I was surprised to realize, when I got older, that the writers didn’t feel this way at all, that the behavior of their own character which seemed perfectly sensible to me seemed completely irrational to them.  The message I was supposed to get was that Lt. Cable was just held back by irrational prejudice.  I was quite disappointed to realize this, because I think it makes the story much less interesting.

Then there’s the hypocrisy of it:  a Jew, Oscar Hammerstein II, lecturing gentiles on the goodness of miscegenation.  His people, after all, think it reasonable to preserve themselves by forbidding out-marriage.  Oh, but that’s different, we hear.  When the Jews do it, it’s to preserve their heritage; when whites do it, it’s because of “hate”.  Nonsense–all peoples discourage out-marriage for the same group-evolutionary reason.  What’s really going on is that Jewish group preservation is regarded as legitimate, while white group preservation is not.  Now, I myself don’t care much about the white race, and I can’t imagine having a problem with marrying a non-white girl (if I weren’t already married).  The disparity of cult thing would bother me though.  I don’t think I could be happy marrying a heathen, and I’m sure it would cause serious concerns as far as children are concerned.

I hope nobody thinks I’m carrying a grudge against Rogers and Hammerstein.  They did, after all, also write a musical about Austrian Catholic aristocrats, and they gave me a good chunck of my repertoire.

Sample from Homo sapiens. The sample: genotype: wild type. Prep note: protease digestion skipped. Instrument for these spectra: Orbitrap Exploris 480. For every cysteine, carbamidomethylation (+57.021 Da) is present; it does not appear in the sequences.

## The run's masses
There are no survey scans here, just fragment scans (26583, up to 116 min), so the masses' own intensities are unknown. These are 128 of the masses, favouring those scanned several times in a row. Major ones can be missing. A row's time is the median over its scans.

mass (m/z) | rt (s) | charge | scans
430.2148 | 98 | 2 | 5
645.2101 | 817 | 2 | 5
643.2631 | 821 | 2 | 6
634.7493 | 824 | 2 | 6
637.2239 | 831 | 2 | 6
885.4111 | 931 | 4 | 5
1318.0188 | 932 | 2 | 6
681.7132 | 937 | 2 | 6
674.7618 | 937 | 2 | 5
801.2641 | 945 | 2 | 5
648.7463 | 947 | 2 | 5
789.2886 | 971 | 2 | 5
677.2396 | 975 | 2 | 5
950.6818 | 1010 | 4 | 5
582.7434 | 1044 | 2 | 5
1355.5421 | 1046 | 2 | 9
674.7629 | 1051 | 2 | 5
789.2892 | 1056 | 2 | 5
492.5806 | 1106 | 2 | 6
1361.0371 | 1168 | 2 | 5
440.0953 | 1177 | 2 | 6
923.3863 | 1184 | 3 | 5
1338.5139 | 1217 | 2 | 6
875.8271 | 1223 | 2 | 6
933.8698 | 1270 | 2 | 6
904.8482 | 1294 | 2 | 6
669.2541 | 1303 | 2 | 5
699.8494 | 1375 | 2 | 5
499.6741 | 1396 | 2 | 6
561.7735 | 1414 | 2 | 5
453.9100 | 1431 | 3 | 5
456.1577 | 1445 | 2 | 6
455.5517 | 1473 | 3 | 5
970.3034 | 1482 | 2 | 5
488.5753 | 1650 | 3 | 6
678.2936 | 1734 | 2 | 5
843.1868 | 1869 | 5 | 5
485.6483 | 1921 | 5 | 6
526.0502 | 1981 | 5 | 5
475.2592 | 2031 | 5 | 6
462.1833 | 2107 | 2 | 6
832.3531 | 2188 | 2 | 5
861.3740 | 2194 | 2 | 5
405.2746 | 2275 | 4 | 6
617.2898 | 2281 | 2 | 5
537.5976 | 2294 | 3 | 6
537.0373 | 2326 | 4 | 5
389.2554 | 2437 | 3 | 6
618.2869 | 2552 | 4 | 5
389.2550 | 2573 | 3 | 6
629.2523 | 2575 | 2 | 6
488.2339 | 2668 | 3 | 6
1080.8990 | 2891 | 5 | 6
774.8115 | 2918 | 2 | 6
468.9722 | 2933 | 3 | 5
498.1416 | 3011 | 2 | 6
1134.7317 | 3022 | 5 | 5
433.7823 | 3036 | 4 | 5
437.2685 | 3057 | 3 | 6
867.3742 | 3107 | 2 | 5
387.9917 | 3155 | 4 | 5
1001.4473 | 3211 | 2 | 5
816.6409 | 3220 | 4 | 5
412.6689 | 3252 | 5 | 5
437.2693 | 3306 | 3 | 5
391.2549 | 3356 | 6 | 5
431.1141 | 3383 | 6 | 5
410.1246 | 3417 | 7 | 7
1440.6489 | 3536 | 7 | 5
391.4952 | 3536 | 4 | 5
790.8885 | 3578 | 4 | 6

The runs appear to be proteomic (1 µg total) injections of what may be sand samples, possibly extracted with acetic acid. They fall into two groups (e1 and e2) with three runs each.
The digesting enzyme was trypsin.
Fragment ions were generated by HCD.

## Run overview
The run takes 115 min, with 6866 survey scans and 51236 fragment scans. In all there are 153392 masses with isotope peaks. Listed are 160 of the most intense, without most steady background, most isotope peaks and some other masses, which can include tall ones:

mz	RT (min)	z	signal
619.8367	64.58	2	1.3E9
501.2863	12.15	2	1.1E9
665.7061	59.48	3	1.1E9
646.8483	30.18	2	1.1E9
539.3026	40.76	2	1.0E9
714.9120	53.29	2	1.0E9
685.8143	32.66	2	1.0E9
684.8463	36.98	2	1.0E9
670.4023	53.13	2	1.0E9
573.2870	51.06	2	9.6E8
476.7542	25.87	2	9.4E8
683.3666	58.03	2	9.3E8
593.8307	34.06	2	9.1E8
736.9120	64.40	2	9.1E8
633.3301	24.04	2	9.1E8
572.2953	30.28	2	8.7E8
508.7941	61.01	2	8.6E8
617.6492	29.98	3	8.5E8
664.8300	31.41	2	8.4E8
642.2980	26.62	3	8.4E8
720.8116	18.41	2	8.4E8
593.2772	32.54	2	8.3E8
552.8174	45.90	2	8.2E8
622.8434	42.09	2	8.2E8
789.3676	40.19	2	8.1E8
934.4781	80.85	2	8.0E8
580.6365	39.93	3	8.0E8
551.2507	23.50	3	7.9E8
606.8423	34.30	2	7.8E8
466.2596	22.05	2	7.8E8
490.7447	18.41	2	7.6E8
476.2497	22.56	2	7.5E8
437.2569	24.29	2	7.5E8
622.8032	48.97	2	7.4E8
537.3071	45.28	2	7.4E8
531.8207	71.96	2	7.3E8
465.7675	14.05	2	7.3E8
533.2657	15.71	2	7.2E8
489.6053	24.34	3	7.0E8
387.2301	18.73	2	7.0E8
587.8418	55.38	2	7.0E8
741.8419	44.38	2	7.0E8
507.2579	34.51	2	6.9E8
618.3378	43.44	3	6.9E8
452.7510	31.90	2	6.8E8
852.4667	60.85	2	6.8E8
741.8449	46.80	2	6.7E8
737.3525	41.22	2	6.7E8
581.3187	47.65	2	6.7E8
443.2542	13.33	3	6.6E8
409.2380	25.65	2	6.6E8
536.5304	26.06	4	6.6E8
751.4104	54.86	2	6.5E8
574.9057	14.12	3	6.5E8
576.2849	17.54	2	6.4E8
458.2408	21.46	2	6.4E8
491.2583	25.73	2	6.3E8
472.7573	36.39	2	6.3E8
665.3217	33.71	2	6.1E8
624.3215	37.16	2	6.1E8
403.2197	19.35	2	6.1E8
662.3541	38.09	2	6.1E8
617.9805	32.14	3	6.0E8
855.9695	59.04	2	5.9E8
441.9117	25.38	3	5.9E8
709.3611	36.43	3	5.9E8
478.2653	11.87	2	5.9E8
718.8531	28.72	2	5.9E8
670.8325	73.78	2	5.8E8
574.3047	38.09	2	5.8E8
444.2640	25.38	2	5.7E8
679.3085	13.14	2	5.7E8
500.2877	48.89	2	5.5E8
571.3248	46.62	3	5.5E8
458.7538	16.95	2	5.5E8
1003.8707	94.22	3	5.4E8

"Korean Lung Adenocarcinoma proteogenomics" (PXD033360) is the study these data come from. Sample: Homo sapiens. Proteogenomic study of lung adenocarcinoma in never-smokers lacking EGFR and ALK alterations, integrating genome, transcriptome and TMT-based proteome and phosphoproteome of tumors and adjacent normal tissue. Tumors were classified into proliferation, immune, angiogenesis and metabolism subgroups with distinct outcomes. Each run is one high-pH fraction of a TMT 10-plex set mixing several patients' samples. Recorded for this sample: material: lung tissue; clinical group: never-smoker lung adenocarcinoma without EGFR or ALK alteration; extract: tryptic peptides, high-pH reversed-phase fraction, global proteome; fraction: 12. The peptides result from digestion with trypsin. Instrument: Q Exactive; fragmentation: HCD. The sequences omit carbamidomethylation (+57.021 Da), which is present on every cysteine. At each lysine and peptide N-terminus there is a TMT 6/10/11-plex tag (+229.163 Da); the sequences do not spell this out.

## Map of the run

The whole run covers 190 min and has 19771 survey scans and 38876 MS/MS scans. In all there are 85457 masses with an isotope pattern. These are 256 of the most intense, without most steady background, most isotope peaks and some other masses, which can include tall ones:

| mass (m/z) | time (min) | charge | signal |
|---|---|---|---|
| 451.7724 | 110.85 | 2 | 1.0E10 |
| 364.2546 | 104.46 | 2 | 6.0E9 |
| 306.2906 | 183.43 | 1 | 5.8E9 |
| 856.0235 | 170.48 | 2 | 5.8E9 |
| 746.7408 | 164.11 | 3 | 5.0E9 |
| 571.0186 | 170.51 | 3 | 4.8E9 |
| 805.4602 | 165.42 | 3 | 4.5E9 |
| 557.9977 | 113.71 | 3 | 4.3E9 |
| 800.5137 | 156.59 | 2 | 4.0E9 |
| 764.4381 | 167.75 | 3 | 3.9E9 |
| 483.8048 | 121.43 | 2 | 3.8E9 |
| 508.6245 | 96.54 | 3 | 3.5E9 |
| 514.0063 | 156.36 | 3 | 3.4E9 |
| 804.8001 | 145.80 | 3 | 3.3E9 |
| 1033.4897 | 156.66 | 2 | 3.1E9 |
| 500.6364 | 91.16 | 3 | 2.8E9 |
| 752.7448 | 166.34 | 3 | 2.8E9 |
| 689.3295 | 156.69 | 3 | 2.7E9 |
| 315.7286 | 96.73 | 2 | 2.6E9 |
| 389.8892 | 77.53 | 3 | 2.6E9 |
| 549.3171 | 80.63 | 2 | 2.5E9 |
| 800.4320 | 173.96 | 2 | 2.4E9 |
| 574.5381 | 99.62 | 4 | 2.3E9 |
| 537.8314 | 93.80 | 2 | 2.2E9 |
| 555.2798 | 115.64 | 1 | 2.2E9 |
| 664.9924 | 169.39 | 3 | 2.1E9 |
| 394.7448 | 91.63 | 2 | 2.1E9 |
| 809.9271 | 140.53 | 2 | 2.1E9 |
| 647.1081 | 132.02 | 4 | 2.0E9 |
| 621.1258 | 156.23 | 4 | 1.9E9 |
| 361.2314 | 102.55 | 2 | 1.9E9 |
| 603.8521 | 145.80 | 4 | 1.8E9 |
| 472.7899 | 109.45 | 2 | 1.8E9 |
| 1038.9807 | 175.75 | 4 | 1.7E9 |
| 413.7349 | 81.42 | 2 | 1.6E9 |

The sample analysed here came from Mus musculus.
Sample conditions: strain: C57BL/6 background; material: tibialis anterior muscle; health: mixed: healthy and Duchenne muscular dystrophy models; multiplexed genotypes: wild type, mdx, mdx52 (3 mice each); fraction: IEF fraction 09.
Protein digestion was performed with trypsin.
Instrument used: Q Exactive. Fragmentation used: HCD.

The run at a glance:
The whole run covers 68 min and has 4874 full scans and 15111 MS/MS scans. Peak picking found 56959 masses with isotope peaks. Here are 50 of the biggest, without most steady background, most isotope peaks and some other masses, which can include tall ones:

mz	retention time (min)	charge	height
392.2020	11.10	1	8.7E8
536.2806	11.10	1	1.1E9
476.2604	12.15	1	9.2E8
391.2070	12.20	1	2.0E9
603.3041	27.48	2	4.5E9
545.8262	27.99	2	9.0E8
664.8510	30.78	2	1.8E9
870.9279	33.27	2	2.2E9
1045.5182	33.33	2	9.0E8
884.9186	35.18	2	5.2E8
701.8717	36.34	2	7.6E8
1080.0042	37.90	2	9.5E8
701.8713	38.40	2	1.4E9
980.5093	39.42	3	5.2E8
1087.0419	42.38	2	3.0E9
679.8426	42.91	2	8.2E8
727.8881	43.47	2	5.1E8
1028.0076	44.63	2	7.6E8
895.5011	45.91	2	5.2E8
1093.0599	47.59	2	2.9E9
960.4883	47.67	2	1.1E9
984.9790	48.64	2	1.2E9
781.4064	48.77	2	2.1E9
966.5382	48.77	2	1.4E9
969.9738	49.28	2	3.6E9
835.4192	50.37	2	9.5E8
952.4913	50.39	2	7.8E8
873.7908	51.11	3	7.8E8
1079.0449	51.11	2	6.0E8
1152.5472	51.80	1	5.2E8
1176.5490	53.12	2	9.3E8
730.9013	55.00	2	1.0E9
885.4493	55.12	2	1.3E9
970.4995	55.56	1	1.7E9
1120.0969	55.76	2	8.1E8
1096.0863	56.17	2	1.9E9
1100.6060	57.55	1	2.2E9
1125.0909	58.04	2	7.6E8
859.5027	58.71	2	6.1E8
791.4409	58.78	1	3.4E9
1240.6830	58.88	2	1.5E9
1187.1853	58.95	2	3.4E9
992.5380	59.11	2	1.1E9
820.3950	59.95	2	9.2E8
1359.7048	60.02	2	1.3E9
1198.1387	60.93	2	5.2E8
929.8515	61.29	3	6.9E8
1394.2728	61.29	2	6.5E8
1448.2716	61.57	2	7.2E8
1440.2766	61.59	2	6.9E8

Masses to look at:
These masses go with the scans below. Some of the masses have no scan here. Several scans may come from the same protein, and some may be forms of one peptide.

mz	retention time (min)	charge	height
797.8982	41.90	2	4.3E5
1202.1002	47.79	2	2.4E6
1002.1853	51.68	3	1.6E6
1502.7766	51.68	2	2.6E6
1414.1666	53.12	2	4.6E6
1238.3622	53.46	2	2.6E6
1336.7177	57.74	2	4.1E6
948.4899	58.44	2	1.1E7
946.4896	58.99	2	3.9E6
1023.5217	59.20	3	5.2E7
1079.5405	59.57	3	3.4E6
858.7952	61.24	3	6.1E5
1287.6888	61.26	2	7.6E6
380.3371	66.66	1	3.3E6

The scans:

P.S. The best South Pacific recording is the one with Jose Carreras, Kiri Te Kanawa, and Mandy Patinkin.

Two myths

Every people needs a myth, a story that explains who they are and how they are to live.  A myth is a fact that is more than a fact; it is an apocalyse, a revelation, an unmasking.  Liberal Europe, with the EU as its institutional embodiment, has the Holocaust as its founding myth.  The Holocaust is said to be the apocalypse of the West, the moment when its hateful inner essence was revealed for all the world to see.  Supposedly, it revealed that the West is built on a general principle of “excluding” the “Other”, of generating group solidarity by channeling hostility onto scapegoated minorities.  In the Holocaust, we find that the ultimate endpoint of this scapegoating is not just exclusion, but mass murder.  In the enormity of the crime, and the total lack of any provocation on the part of the victims, the West’s economy of hatred is exposed and dethroned.

This is the theology of the Holocaust myth, as elaborated by Rene Girard.  In fact, Girard thought he was describing a different myth–the Atonement wrought by Jesus Christ.  Girard imagined that the essence of sacrifice is scapegoating, and the essence of Christianity is the overthrow of the sacrificial system by revealing the innocence of the victim.  Of course, this is a gross misunderstanding of Christianity, which is a supremely sacrificial religion and sees self-offering, rather than redirected aggression, as the essence of sacrifice.  Still, no one could have misunderstood Christianity so profoundly except in the distorted atmosphere of post-Holocaust Europe.  Girard had unwittingly given expression to the myth of his own society and then superimposed this onto the myth of the previous society.